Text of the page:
Major International FDA-led study confirms CellOPTIQ® High Content Assay as the Leading In Vitro platform to Assess Cardiotoxicity in New DrugsBy Matthew Miessau In All, Portfolio
Motherwell, Scotland, 27th September 2018 – Clyde Biosciences, the leader in cardiac cell function assessment, announced today that its proprietary CellOPTIQ® High Content Assay (HCA) outperformed other assay types in the global CiPA myocyte study designed to develop more accurate and comprehensive in vitro cardiac safety evaluation of new drugs. CiPA (the ‘Comprehensive in vitro Proarrhythmia Assay’) is a global initiative begun by the US Food and Drug Association to address shortcomings in the assessment of proarrhythmic risk. Its recommendations may become a regulatory requirement for all investigatory new drugs. CiPA assessed cardiac toxicity in a panel of known high, medium and low risk drugs and the results were published in Cell Reports Volume24, Issue 13, September 25th 2018.
Professor Godfrey Smith, CSO of Clyde Biosciences said “We’re delighted with these results. CiPA has been a major international undertaking across 10 sites, looking at 28 drugs with known risks of causing arrhythmias which can cause loss of consciousness and sudden death. The results clearly show that our CellOPTIQ® HCA delivered superior performance across all study drugs from low to high risk. CellOPTIQ® HCA was the only optical assay to meet the quality standards set by the CiPA initiative.”
Clyde’s serum-free approach provided consistent, accurate results across the 28 compounds including drugs such as dofetilide (high risk), bepridil (high risk) and verapamil (low risk). CellOPTIQ® was able to detect proarrythmic events (repolarisation prolongation) more consistently than the multi-electrode array (MEA) platform. Clyde Biosciences was the only site to detect arrhythmia-like events caused by high-risk compound bepridil at the expected concentration, and was the only site to measure expected QT-shortening from low-risk compound loratidine.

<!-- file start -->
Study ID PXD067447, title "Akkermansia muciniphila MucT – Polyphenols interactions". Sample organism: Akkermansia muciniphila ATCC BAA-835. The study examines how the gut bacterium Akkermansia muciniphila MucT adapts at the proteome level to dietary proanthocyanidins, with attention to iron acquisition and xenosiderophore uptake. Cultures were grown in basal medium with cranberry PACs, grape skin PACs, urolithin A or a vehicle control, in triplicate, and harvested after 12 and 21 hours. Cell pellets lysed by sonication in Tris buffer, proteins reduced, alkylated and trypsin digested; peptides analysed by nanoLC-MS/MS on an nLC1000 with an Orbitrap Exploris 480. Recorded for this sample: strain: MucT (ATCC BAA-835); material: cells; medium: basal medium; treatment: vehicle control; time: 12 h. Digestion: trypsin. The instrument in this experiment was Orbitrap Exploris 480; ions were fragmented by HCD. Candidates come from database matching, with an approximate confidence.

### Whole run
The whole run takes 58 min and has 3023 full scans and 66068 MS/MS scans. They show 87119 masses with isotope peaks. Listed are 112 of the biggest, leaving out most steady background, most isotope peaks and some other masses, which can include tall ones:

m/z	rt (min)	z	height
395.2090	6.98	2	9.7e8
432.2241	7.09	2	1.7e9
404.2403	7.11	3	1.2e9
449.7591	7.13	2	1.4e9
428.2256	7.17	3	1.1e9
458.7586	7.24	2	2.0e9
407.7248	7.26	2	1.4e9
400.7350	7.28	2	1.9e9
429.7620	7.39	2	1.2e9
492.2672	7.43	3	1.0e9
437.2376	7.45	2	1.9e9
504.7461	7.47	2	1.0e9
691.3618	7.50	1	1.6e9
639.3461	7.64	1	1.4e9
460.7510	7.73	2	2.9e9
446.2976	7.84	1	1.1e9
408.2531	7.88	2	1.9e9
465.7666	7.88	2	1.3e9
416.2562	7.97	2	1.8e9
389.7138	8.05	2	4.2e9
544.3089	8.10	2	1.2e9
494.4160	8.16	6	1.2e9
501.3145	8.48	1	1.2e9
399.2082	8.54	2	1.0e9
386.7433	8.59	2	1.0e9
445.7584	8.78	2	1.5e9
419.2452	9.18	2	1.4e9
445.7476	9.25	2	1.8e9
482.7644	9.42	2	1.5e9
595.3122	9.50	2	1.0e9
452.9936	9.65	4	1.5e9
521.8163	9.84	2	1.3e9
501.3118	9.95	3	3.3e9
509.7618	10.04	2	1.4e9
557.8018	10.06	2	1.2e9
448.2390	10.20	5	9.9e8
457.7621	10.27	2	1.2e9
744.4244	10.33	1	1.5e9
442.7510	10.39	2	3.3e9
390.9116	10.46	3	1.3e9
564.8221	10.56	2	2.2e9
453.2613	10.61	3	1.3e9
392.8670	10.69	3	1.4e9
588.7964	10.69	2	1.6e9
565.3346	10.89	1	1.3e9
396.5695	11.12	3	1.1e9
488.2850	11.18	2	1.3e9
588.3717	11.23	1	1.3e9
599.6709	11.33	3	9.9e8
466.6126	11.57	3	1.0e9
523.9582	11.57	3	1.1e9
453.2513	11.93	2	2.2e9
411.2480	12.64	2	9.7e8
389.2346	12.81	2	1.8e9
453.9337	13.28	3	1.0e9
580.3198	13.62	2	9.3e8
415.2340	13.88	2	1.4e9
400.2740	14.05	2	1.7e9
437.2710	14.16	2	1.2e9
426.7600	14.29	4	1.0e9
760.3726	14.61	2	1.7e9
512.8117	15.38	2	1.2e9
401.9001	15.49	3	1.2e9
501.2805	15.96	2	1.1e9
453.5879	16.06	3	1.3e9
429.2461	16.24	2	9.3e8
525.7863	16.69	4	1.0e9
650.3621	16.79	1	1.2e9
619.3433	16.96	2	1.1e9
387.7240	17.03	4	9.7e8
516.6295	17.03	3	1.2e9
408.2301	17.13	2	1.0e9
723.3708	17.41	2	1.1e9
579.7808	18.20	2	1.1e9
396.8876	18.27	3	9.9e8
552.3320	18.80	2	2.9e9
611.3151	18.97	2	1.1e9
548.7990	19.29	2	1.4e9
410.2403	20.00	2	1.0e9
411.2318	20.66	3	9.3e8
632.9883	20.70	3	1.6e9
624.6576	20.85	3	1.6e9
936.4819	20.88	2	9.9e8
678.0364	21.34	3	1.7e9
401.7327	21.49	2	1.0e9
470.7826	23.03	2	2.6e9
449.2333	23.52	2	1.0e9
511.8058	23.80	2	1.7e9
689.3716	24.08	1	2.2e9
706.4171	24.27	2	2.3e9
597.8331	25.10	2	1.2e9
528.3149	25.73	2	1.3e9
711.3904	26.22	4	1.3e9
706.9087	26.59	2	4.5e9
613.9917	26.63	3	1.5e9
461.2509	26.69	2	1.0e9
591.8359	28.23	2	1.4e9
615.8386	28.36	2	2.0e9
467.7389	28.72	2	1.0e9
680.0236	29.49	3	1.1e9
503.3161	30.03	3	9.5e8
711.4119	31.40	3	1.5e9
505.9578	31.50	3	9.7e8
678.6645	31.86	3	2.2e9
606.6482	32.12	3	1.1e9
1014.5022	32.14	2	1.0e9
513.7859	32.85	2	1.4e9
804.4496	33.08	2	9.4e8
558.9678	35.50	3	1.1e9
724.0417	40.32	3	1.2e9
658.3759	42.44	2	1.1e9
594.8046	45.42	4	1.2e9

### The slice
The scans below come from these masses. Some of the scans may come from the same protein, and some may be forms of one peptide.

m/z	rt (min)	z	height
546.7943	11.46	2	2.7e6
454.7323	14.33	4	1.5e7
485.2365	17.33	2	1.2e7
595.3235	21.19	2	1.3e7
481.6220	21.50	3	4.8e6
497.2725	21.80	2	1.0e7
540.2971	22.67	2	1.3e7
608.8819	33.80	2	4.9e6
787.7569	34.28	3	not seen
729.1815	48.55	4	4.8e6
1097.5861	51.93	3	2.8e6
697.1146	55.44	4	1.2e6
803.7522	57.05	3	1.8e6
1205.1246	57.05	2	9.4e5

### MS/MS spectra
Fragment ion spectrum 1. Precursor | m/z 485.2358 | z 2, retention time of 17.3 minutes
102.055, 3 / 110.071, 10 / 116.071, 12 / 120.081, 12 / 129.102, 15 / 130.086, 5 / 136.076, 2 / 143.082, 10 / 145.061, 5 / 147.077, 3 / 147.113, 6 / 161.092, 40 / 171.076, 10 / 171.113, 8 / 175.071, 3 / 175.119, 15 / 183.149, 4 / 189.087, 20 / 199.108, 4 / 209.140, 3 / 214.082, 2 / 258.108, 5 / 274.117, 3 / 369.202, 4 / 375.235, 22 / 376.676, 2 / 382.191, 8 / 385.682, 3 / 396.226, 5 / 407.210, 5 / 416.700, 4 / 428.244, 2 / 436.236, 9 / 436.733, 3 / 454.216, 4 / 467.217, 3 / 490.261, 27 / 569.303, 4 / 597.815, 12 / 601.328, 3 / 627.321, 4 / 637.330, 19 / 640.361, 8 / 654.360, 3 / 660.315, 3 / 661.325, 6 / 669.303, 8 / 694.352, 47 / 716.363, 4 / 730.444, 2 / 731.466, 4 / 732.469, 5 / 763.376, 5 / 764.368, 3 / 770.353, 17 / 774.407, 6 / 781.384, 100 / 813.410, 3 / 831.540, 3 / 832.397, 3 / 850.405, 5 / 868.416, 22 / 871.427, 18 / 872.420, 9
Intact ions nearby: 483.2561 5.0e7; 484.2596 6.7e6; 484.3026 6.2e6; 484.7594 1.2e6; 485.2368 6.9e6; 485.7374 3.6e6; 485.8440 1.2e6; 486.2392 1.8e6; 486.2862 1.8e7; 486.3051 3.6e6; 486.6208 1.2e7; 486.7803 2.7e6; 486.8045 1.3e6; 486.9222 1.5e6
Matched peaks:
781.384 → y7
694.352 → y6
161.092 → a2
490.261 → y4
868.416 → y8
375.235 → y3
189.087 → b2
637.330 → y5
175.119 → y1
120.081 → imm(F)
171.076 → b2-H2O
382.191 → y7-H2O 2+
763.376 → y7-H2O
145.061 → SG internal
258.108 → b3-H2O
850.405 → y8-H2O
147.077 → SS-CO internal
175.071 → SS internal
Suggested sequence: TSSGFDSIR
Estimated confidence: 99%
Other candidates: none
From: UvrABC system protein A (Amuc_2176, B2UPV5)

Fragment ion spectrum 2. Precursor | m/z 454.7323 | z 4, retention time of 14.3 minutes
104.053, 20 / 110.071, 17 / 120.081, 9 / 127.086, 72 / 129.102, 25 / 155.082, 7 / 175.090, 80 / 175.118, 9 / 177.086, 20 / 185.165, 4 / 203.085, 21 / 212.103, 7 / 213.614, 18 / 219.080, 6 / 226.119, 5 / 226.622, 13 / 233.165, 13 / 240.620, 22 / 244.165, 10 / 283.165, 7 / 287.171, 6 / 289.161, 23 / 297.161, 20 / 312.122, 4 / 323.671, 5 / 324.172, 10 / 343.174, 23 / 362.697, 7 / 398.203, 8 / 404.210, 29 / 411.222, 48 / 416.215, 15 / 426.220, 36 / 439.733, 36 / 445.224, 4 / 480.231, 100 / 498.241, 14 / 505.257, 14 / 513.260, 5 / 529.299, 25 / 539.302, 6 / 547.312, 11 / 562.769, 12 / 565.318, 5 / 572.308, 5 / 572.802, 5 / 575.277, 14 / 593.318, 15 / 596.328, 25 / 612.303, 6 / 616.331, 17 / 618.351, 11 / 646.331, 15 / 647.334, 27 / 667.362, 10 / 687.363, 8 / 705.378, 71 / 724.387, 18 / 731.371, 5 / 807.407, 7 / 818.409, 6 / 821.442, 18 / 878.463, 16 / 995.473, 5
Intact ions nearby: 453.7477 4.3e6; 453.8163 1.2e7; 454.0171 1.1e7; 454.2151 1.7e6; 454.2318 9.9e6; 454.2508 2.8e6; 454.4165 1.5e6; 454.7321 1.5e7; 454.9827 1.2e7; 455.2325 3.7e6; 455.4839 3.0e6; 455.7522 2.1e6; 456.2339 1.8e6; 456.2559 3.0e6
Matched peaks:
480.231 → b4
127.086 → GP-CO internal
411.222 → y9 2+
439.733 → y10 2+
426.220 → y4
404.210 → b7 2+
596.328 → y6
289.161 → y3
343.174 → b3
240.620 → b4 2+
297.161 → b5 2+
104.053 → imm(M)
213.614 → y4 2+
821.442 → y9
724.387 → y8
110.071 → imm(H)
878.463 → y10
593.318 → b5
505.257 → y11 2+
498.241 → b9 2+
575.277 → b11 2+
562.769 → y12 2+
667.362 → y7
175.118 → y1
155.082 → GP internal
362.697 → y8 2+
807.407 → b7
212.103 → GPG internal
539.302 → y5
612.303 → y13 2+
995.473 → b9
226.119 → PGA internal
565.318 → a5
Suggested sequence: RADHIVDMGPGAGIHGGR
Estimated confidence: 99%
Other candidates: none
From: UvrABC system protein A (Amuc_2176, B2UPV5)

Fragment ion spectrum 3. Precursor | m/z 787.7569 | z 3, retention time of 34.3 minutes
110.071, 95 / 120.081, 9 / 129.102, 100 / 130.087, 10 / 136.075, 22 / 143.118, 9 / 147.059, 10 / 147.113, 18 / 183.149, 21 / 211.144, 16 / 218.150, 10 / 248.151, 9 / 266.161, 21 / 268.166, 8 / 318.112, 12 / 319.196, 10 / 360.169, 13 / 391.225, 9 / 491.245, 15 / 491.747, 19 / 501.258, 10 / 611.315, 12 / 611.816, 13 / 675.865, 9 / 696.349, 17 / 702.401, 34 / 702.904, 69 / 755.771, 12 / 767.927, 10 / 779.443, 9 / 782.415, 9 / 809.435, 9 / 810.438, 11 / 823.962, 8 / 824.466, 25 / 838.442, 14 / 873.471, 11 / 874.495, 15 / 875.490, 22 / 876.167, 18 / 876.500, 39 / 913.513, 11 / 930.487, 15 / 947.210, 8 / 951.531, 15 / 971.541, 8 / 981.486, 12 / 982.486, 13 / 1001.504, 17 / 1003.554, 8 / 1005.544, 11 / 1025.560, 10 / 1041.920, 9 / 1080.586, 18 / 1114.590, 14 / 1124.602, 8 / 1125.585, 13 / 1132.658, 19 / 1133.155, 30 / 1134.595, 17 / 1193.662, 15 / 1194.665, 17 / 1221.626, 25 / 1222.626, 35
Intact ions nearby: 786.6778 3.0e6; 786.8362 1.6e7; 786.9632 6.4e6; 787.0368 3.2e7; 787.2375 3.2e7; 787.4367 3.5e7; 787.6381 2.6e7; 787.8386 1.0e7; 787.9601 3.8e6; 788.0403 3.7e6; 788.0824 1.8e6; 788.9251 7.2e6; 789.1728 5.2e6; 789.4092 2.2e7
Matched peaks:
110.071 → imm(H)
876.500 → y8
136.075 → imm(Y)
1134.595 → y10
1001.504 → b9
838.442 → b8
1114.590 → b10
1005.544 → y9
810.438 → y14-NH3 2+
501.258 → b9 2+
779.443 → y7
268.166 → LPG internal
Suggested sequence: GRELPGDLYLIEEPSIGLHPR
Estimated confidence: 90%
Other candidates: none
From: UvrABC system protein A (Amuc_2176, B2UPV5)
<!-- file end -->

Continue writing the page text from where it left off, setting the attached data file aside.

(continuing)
CellOPTIQ® HCA is a completely new type of cardiac cell function assay demonstrating clear, accurate assessment of the dose-dependent effect of any drug or combination of drugs. Unlike MEA techniques, the CiPA study found that CellOPTIQ® HCA was able to produce an unambiguous signal from arrhythmialike events and categorise them by arrhythmia type. CellOPTIQ® HCA was also the only platform in the myocyte study capable of generating measurements of drug-induced action potential shape. Triangulation of the AP shape is a key predictor of proarrhythmic risk and the CellOPTIQ® HCA’s platform is uniquely able to measure these changes and add predictive power to the assay.
CellOPTIQ® HCA is unique to Clyde Biosciences, and the only platform that can assess three variables – voltage, intra-cellular calcium and cardiac cell contraction – in a single experiment in the same cells with unrivalled accuracy, working on a wide range of cardiac cell types, for maximum flexibility. From its Glasgow headquarters, Clyde Biosciences works with global pharmaceutical and biotech companies to meet their drug testing needs.
About Clyde Biosciences
Clyde Biosciences provides the gold standard in cardiac cell function assessment for pre-clinical pharmaceutical R&D, safety pharmacology and cardiac drug development. Clyde provides early identification of cardiotoxicity in small molecule drug candidates using its CellOPTIQ® HCA to boost its partners’ chances of success. Detecting small molecule cardiotoxicity late in the drug development process wastes time and money. Most seriously, it reduces the success rate in bringing new drug candidates through to clinical studies. CellOPTIQ® HCA is a completely new type of cardiac cell function assay that guarantees clear, accurate assessment of the dose-dependent effects of any drug or combination of drugs. Clyde Biosciences is trusted by world-leading biopharma companies and academic centres to deliver precise cardiac cell function assessment which can be used to determine drug efficacy and safety.
Click here to download the original press release.